PCT cost-cutting breaches NHS rules

PCTs are breaching the NHS constitution and may damage patients' health by blocking GP prescribing of smoking cessation drugs, a GP investigation reveals.

Smoking: restricting choice undermined patients' faith in treatment, making it harder to quit (Photograph: SPL)
Smoking: restricting choice undermined patients' faith in treatment, making it harder to quit (Photograph: SPL)

Figures obtained under the Freedom of Information Act also show 33 per cent of PCTs slashed funding for smoking cessation services by up to 90 per cent in 2010/11.

GPs criticised the measures as short-sighted and potentially harmful to patient health.

The investigation of 120 PCTs found 14 per cent contravene NICE advice by failing to back equal first-line access to smoking cessation drugs NRT, varenicline or bupropion in general practice.

NICE guidance says clinicians and patients can choose the drug that is most likely to succeed. But some PCTs have ruled that patients cannot access varenicline or bupropion until they have failed on NRT.

The NHS constitution makes clear that PCTs must provide NICE-approved treatments when appropriate for a patient.

South west London smoking cessation GPSI Dr Alex Bobak said restricting choice undermined patients' faith in treatment, making it harder to quit and a relapse more likely. 'Smoking cessation is a behavioural change. A key factor is to have the smoker buy into the treatment,' he said.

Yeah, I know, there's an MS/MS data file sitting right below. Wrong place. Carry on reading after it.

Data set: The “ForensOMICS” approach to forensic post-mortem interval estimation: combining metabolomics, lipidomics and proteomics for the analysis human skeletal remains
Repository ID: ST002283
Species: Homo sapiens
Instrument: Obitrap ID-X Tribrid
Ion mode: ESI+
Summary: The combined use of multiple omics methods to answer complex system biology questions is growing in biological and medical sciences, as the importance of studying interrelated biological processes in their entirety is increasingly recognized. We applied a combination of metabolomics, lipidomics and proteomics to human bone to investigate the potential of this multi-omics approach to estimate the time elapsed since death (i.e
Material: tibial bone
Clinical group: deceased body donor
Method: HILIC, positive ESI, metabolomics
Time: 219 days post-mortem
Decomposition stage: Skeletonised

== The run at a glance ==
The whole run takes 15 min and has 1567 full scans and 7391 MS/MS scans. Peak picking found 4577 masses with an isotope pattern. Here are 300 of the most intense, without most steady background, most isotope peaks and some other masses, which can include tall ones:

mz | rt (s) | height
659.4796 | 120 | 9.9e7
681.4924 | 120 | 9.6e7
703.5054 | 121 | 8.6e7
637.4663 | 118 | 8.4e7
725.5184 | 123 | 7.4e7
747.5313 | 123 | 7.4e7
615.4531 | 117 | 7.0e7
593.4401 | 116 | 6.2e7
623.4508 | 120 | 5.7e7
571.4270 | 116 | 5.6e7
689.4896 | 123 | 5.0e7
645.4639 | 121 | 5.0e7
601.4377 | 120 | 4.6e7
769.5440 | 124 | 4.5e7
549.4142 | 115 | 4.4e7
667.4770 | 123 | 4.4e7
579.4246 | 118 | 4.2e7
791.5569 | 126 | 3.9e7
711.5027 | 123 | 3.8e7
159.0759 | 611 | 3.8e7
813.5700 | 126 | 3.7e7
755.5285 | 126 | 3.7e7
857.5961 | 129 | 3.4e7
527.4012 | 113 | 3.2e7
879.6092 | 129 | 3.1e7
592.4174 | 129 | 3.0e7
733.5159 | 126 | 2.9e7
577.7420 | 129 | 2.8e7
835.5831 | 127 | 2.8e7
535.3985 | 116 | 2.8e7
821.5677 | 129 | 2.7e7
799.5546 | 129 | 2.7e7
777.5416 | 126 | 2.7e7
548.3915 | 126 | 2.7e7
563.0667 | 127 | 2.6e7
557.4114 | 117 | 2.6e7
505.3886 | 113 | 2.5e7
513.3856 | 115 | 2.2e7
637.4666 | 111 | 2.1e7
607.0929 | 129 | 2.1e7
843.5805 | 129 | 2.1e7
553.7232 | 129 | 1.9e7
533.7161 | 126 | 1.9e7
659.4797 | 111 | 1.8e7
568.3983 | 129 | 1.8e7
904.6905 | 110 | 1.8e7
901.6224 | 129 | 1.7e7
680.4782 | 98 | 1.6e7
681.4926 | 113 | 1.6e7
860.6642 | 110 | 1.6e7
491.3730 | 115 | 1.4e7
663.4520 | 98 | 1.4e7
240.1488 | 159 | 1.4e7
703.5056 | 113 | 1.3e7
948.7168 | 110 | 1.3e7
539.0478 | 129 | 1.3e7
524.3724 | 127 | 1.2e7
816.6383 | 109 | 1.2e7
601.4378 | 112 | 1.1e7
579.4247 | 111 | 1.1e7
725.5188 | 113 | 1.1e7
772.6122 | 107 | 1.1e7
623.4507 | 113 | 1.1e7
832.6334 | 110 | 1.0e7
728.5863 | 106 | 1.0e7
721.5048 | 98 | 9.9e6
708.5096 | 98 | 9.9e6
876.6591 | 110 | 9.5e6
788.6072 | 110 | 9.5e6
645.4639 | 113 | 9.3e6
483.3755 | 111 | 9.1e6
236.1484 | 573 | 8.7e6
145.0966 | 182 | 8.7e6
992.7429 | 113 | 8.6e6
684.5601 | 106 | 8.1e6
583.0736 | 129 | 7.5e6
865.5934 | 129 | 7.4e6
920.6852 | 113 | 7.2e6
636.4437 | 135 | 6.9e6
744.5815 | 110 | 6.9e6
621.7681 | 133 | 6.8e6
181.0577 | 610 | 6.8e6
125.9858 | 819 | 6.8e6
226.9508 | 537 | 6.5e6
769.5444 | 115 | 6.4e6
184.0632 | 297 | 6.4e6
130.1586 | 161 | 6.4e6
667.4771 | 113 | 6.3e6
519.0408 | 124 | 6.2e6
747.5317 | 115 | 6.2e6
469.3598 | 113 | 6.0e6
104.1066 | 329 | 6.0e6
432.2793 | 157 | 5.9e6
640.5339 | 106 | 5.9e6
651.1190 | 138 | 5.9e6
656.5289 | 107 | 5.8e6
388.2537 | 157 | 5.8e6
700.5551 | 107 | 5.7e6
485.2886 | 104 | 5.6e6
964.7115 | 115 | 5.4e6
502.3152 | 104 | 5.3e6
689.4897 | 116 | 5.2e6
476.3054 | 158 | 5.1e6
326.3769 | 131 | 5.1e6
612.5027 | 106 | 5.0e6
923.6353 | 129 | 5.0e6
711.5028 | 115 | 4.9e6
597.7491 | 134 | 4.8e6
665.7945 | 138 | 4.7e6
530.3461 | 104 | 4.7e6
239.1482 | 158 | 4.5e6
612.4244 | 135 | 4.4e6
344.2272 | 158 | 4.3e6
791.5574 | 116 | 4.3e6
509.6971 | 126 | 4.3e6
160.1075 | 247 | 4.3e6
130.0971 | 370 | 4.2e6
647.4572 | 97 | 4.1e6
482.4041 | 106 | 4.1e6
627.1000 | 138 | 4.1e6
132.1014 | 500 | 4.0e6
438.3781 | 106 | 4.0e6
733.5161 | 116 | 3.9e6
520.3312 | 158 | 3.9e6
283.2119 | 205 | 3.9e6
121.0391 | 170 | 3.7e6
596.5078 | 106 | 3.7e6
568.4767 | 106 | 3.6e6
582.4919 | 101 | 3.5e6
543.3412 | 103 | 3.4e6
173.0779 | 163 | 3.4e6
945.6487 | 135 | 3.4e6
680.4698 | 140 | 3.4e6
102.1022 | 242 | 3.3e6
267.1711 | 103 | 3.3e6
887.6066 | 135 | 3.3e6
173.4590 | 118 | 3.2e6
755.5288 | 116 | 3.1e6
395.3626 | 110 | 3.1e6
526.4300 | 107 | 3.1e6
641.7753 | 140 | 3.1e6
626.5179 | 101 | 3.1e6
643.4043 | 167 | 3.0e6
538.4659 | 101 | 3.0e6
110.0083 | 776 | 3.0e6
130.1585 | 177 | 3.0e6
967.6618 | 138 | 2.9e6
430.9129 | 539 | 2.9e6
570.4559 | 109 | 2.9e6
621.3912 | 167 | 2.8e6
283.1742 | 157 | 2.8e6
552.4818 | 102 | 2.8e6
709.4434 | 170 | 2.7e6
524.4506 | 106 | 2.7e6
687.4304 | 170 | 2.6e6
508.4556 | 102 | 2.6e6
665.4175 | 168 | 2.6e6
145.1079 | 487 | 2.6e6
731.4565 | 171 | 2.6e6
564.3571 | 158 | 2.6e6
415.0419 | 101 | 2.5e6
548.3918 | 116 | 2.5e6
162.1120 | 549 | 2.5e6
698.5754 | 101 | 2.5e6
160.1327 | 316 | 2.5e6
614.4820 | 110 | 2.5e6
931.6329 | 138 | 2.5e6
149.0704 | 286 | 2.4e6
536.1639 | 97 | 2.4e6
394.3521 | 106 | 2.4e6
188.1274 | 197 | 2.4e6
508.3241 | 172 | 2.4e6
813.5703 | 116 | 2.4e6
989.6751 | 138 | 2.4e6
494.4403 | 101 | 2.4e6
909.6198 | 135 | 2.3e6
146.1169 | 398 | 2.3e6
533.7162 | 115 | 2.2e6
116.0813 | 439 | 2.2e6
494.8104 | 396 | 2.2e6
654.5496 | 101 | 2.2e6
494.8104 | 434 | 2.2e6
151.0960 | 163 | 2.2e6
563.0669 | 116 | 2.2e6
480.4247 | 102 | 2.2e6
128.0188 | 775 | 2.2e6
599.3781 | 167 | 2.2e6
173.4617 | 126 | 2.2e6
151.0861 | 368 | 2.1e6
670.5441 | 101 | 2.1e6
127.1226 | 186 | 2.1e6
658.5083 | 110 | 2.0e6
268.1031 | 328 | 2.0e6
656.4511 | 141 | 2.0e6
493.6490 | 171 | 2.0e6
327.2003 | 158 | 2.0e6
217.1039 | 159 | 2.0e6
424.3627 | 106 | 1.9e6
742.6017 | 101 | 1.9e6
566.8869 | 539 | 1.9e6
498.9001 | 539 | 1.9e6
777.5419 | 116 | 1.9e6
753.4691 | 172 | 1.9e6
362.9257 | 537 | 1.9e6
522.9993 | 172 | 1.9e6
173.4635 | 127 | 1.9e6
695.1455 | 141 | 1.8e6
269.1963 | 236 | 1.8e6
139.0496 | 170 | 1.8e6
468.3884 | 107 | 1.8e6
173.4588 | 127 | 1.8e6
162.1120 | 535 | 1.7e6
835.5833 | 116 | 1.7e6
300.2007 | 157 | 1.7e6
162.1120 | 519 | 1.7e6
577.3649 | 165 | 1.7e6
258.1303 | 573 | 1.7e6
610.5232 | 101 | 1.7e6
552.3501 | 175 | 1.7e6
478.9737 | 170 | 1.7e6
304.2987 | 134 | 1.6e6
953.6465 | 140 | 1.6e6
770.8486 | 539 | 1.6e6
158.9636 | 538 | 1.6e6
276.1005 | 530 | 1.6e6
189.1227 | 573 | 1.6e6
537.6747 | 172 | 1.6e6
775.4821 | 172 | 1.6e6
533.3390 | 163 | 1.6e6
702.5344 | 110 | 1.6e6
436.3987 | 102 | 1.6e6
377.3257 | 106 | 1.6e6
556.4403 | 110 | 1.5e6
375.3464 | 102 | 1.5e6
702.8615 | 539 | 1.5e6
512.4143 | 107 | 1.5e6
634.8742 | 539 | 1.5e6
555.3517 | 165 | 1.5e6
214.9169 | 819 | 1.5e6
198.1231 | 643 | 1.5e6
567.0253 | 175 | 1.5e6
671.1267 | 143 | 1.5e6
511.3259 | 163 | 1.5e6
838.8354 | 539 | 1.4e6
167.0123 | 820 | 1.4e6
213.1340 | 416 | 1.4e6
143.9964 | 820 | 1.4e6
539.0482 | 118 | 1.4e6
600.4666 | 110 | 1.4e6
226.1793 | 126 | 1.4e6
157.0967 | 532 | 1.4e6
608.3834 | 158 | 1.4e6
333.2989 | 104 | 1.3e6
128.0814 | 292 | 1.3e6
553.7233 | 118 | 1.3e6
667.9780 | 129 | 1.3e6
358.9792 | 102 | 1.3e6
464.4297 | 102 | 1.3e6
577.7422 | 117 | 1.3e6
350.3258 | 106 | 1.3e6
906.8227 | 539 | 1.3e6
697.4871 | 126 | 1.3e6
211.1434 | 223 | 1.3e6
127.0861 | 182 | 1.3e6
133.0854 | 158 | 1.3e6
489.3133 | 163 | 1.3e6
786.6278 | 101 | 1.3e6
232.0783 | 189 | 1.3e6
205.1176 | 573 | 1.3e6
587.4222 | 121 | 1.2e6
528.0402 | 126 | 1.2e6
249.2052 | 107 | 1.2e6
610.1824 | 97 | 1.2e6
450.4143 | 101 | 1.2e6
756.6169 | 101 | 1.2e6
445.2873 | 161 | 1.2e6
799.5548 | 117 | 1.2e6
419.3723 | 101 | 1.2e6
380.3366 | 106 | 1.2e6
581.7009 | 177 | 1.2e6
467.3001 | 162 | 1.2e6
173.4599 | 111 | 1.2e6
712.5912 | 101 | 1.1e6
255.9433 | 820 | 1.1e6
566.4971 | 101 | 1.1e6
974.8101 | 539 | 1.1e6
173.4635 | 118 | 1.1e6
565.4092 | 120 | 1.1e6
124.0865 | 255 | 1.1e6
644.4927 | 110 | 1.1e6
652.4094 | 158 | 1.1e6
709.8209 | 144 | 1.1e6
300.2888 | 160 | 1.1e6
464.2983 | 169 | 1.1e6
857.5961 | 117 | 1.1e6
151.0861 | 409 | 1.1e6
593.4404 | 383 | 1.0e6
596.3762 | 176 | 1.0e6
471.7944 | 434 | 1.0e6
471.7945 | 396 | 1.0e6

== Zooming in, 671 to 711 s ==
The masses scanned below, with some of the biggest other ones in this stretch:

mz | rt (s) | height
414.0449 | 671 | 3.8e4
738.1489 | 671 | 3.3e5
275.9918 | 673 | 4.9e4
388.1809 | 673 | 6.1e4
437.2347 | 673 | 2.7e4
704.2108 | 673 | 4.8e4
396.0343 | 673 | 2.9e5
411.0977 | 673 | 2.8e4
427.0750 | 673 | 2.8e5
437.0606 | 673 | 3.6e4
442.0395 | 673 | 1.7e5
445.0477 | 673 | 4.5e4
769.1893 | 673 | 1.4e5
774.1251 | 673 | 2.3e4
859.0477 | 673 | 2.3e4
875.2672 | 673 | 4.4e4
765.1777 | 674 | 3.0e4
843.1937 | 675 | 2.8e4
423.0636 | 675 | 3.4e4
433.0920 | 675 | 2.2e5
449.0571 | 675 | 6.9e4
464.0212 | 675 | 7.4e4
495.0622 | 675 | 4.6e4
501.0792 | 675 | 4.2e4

Birmingham smoking cessation expert and GP Professor Paul Aveyard said: 'Quit attempts are precious. Each that fails costs a patient quality and length of life.'

Martin Dockrell, director of research and policy at charity Action on Smoking and Health, said: 'With a cost of £1,000 to £2,000 per life-year saved, quitting aids far out-save most other medicines. These PCTs are opting to pay for costly care in the future rather than help smokers to quit today.'

Dr Bobak accused PCTs of 'ridiculous short-termism' by reducing budgets: 'PCTs which cut smoking cessation are cutting based on cost, not cost effectiveness,' he said.

West Midlands GPSI Dr Charles Broomhead, a member of the Smoking Cessation in Primary Care group, said he was 'very concerned' about the cuts. His PCT, NHS Birmingham North and East, slashed budgets by 20 per cent (£170,000) in two years. It said numbers of patients quitting had not fallen in this time.

Dr Broomhead, also chairman of Birmingham's Forward Health GP consortium, said it would 'oppose these decisions in our commissioning role'.

Dr Charles Broomhead: 'GP consortia can oppose these decisions in their commissioning role'

The findings also show just 4 per cent of PCTs follow NICE advice to record all forms of tobacco use in their area.

The Race Equality Foundation said mapping tobacco use among black and ethnic minority communities is vital to improving poor service access.

  • Smoking-related illness costs the NHS £5.2 billion a year.
  • It costs the NHS £249 on average to help one patient quit, excluding drug cost.
  • A successful quit attempt saves the NHS £1,000-£2,000 per life-year saved.
  • About 10 million UK adults smoke; 100,000 die each year of smoking-related causes.

Source: NHS Information Centre, Action on Smoking and Health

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